MOOCs – or massive open online courses – have been abuzz in the media lately, and there are conflicting opinions about where they fit in the higher education spectrum. Many of these courses have been spearheaded by professors at Stanford, Harvard, Princeton, and other well-known colleges and universities and are usually inexpensive or free.
Here at Peirce, we applaud any advancement that allows more students to access education, and MOOCs can provide learning opportunities to those who might not be able to attend a traditional college degree program. But there are key differences between MOOCs and online education programs offered by colleges and universities, the biggest being that most MOOCs do not result in college credit. While some institutions offer certificates upon MOOC completion, most cannot be applied toward a college degree program. We want to help add some more clarity to the conversation and explain some of the other biggest variances.
Faculty engagement. Anyone can sign up for a MOOC, so thousands of students can take any given course at the same time. With such a large class size, students rarely have the chance to interact with the instructor. Assessments in MOOCs are often peer-reviewed or automatically graded, so instructors usually don’t have the opportunity to guide students in their progress.
Conversely, many online programs offered by colleges and universities are structured so students can engage with their instructors frequently. Even though all or most of the interaction is done online, many instructors get to know their students, including their learning styles and how they’re faring in the class. One-on-one interaction is often crucial to helping students better understand and absorb course materials.
Class size. As I said before, class sizes for MOOCs can get pretty big. How big? A TIME reporter, Brad Tuttle, who’s taking a Coursera MOOC estimates about 50,000 students signed up to take the class he’s in. And when Stanford University computer science professors offered a MOOC in artificial intelligence last year, a reported 160,000 participants signed up. Larger class sizes usually mean students have to take more responsibility for their personal learning because instructors can’t give individualized attention to each student.
However, online classes at colleges and universities are often a fraction of the size of MOOCs, enabling them to be more interactive and engaging. There is no back of the classroom in small online classes, allowing all students to gain equal amounts of attention from instructors and get to know their peers, many of whom have real-world experiences to share.
Student support services. College and universities provide more than just classes. They also provide tutoring, student organizations, career development, and many other student services that foster a student’s success beyond the classroom and long after graduation. With MOOCs, students can only find help in online chat forums from peers, as instructors are rarely available for academic support. In fact, MOOCs typically have zero support services. Yet, student services are essential for engaging adult learners in their online programs, keeping them dedicated to their work and helping them achieve their ultimate education goals.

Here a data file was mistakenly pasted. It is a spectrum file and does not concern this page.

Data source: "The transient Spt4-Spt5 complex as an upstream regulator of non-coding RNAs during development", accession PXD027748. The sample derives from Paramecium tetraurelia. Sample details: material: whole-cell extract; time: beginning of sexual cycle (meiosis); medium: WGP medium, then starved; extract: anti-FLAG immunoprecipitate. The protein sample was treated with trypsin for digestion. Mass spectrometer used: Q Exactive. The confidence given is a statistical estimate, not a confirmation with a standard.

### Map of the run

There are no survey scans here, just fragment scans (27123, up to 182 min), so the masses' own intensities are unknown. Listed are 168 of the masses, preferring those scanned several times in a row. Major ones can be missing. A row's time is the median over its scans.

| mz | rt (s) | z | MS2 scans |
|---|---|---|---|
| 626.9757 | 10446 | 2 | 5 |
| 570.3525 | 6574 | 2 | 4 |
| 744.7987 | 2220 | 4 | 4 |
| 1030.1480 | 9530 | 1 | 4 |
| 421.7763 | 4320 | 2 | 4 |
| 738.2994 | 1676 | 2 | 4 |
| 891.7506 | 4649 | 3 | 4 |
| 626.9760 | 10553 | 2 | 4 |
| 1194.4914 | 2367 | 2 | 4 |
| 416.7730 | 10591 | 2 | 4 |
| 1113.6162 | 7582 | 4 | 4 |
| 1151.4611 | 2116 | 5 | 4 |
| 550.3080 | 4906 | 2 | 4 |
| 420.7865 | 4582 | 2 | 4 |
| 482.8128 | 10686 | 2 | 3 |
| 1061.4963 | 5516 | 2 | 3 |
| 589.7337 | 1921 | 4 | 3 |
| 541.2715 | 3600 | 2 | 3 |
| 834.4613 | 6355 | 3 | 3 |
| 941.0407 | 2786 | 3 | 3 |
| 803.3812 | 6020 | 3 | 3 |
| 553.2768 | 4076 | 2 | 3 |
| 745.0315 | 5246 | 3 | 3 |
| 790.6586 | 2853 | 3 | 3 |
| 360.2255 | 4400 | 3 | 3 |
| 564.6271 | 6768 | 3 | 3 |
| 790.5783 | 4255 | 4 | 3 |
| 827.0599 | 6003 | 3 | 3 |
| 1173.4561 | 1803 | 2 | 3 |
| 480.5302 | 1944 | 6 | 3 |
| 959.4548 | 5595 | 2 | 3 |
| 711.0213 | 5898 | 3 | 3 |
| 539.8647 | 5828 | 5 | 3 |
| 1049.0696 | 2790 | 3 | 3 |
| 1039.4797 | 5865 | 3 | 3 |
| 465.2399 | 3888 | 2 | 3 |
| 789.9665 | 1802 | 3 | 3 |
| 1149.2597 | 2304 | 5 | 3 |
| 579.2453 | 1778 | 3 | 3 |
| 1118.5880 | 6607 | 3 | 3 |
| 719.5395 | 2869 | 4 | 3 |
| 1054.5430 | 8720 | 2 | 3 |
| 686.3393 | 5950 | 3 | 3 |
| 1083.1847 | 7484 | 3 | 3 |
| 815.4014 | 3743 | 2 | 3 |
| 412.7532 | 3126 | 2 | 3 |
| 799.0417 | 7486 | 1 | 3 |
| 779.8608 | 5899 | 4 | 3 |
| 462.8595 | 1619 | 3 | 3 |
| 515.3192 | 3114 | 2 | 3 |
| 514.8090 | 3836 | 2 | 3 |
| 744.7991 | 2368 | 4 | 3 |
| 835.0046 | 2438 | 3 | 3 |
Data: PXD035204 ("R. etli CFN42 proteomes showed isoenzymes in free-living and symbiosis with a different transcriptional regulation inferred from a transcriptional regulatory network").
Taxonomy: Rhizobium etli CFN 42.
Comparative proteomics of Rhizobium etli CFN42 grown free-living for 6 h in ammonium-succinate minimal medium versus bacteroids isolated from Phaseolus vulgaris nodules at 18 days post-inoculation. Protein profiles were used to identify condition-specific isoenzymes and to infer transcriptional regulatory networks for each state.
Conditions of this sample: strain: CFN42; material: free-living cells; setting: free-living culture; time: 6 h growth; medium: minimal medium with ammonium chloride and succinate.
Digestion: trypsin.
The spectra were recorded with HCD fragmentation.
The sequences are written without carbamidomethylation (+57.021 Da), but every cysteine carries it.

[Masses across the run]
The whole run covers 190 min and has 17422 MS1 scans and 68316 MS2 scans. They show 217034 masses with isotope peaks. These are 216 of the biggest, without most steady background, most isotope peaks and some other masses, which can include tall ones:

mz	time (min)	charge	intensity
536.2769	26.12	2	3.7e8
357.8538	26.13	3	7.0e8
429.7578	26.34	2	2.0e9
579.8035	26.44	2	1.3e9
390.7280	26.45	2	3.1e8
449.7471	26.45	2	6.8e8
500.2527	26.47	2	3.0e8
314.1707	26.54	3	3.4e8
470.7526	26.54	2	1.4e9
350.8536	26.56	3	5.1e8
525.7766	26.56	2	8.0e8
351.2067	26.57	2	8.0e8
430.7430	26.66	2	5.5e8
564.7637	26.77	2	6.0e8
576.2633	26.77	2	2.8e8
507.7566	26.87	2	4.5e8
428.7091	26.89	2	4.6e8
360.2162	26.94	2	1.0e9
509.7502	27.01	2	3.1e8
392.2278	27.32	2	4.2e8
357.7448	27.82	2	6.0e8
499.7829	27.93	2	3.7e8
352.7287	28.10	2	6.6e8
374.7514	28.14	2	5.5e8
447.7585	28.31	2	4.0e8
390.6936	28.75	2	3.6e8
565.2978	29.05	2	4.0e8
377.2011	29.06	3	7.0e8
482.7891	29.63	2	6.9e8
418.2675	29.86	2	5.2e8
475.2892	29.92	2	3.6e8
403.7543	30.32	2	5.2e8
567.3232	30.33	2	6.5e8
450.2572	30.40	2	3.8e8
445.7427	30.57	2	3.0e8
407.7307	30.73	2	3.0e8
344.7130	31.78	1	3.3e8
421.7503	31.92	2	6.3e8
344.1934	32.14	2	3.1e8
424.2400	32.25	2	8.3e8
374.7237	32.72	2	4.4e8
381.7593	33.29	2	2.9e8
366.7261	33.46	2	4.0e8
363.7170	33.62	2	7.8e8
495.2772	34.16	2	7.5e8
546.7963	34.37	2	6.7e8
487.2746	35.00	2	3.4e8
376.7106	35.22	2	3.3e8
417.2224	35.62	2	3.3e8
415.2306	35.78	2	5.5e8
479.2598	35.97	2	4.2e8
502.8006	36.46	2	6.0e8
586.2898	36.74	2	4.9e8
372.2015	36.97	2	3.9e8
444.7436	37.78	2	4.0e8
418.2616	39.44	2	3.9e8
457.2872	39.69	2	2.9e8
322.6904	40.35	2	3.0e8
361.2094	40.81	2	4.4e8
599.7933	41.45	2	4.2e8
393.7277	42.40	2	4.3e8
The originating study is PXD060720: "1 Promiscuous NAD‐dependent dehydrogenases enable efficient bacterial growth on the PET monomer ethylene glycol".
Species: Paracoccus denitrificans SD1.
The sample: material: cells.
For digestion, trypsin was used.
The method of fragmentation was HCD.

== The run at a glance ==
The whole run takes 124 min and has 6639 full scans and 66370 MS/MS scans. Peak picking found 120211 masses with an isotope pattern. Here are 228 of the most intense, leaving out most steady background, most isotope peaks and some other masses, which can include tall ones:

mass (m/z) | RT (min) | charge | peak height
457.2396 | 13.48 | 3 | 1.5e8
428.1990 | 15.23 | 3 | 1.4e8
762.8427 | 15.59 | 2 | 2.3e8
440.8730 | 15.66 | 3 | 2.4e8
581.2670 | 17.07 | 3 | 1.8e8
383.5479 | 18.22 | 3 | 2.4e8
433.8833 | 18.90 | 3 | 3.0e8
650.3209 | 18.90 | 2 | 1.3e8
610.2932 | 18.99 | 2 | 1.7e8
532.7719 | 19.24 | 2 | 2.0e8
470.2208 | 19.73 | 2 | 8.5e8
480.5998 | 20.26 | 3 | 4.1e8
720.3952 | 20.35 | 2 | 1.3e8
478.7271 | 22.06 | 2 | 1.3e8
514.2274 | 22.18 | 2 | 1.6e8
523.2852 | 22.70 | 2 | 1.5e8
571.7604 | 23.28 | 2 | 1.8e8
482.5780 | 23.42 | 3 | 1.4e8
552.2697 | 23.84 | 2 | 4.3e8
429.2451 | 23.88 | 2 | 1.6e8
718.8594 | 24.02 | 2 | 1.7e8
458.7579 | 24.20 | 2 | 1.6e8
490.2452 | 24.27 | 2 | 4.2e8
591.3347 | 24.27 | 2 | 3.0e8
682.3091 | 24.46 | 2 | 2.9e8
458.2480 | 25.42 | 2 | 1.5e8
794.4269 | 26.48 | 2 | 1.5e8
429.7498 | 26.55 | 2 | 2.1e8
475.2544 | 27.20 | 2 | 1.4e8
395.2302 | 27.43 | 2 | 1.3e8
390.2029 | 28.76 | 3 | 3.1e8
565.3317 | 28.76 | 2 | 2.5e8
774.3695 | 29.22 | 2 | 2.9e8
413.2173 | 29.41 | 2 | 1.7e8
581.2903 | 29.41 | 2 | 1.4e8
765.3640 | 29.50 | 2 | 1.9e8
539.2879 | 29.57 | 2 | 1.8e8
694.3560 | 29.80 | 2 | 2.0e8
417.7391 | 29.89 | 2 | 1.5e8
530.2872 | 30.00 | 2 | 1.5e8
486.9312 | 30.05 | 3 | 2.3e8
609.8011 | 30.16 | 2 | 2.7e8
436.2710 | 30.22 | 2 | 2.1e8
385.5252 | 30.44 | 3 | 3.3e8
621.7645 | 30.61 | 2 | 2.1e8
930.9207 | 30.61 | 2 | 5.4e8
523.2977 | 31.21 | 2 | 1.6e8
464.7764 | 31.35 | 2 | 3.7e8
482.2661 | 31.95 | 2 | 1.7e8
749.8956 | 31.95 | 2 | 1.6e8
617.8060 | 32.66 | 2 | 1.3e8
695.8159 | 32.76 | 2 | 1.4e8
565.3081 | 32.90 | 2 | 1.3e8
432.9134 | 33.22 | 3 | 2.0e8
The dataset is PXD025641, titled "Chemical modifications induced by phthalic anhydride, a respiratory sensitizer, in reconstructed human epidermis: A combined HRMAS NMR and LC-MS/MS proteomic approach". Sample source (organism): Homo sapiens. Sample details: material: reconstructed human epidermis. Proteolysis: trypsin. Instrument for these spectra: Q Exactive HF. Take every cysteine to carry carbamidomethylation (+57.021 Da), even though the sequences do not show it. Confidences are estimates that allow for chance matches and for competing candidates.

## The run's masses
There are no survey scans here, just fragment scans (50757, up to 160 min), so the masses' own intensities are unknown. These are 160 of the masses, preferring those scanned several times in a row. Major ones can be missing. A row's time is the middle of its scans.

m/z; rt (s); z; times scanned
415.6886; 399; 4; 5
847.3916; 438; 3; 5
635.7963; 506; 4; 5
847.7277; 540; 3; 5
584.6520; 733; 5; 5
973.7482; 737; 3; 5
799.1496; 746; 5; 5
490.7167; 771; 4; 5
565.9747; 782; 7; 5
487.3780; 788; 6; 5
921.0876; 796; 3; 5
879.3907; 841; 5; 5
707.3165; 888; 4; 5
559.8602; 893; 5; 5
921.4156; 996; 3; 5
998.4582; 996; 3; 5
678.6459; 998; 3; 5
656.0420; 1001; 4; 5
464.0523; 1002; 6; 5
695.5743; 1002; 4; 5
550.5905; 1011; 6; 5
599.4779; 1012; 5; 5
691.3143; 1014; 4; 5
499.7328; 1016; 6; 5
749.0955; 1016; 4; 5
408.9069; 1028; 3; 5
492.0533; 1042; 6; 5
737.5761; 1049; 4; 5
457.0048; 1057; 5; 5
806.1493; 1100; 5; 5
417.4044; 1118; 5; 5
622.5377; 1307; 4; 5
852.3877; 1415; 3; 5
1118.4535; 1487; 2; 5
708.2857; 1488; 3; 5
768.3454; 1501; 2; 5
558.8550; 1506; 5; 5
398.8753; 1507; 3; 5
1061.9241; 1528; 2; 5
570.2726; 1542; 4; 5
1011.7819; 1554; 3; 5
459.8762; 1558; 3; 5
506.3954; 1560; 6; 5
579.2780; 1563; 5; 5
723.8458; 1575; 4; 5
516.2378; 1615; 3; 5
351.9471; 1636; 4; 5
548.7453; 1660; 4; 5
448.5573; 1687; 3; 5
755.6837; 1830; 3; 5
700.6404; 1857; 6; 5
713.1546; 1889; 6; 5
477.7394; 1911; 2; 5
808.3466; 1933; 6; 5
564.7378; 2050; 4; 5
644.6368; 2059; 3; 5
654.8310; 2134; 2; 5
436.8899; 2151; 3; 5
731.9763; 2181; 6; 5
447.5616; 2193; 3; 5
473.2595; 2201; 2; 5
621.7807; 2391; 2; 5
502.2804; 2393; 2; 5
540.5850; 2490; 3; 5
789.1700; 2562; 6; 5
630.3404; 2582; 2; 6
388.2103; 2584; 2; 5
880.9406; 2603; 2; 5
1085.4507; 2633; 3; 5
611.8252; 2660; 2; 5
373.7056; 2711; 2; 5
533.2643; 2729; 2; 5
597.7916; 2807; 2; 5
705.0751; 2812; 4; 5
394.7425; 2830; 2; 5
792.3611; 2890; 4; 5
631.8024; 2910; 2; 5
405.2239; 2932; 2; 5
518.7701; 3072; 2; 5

Tech support. Picture this: You’re an online student up late after a long day of work and you’re trying to catch up on your assignments. Suddenly, you realize you can’t submit your paper to the drop box due to some technical issue. Without 24-hour tech support from your education provider, you might not be able to solve the issue before the assignment is due. What do you do?
Most colleges and universities have 24-hour tech support in place, but many MOOCs only offer support during limited hours. This lack of support can be problematic for adult learners who are often studying and doing classwork at odd hours.
In short, online education programs from colleges and universities are typically accompanied by all of the student support systems of the institution. The college culture is still an integral part of the online learning experience, and online classes level the playing field for those who don’t have the time or resources to attend college in person.
By contrast, most MOOCs aren’t part of a formal collegiate curriculum, and as a result, lack the benefits of a dedicated faculty, small and controlled class sizes, student services and resources, and 24-hour tech support.
For now, the benefits of MOOCs lie in their accessibility and their low cost, but the future of MOOCs and their place in the higher education spectrum could change over time. The education industry should keep its eye on this trend as it moves forward.
What are your thoughts on MOOCs versus online education offered by colleges and universities? Which type is right for which students?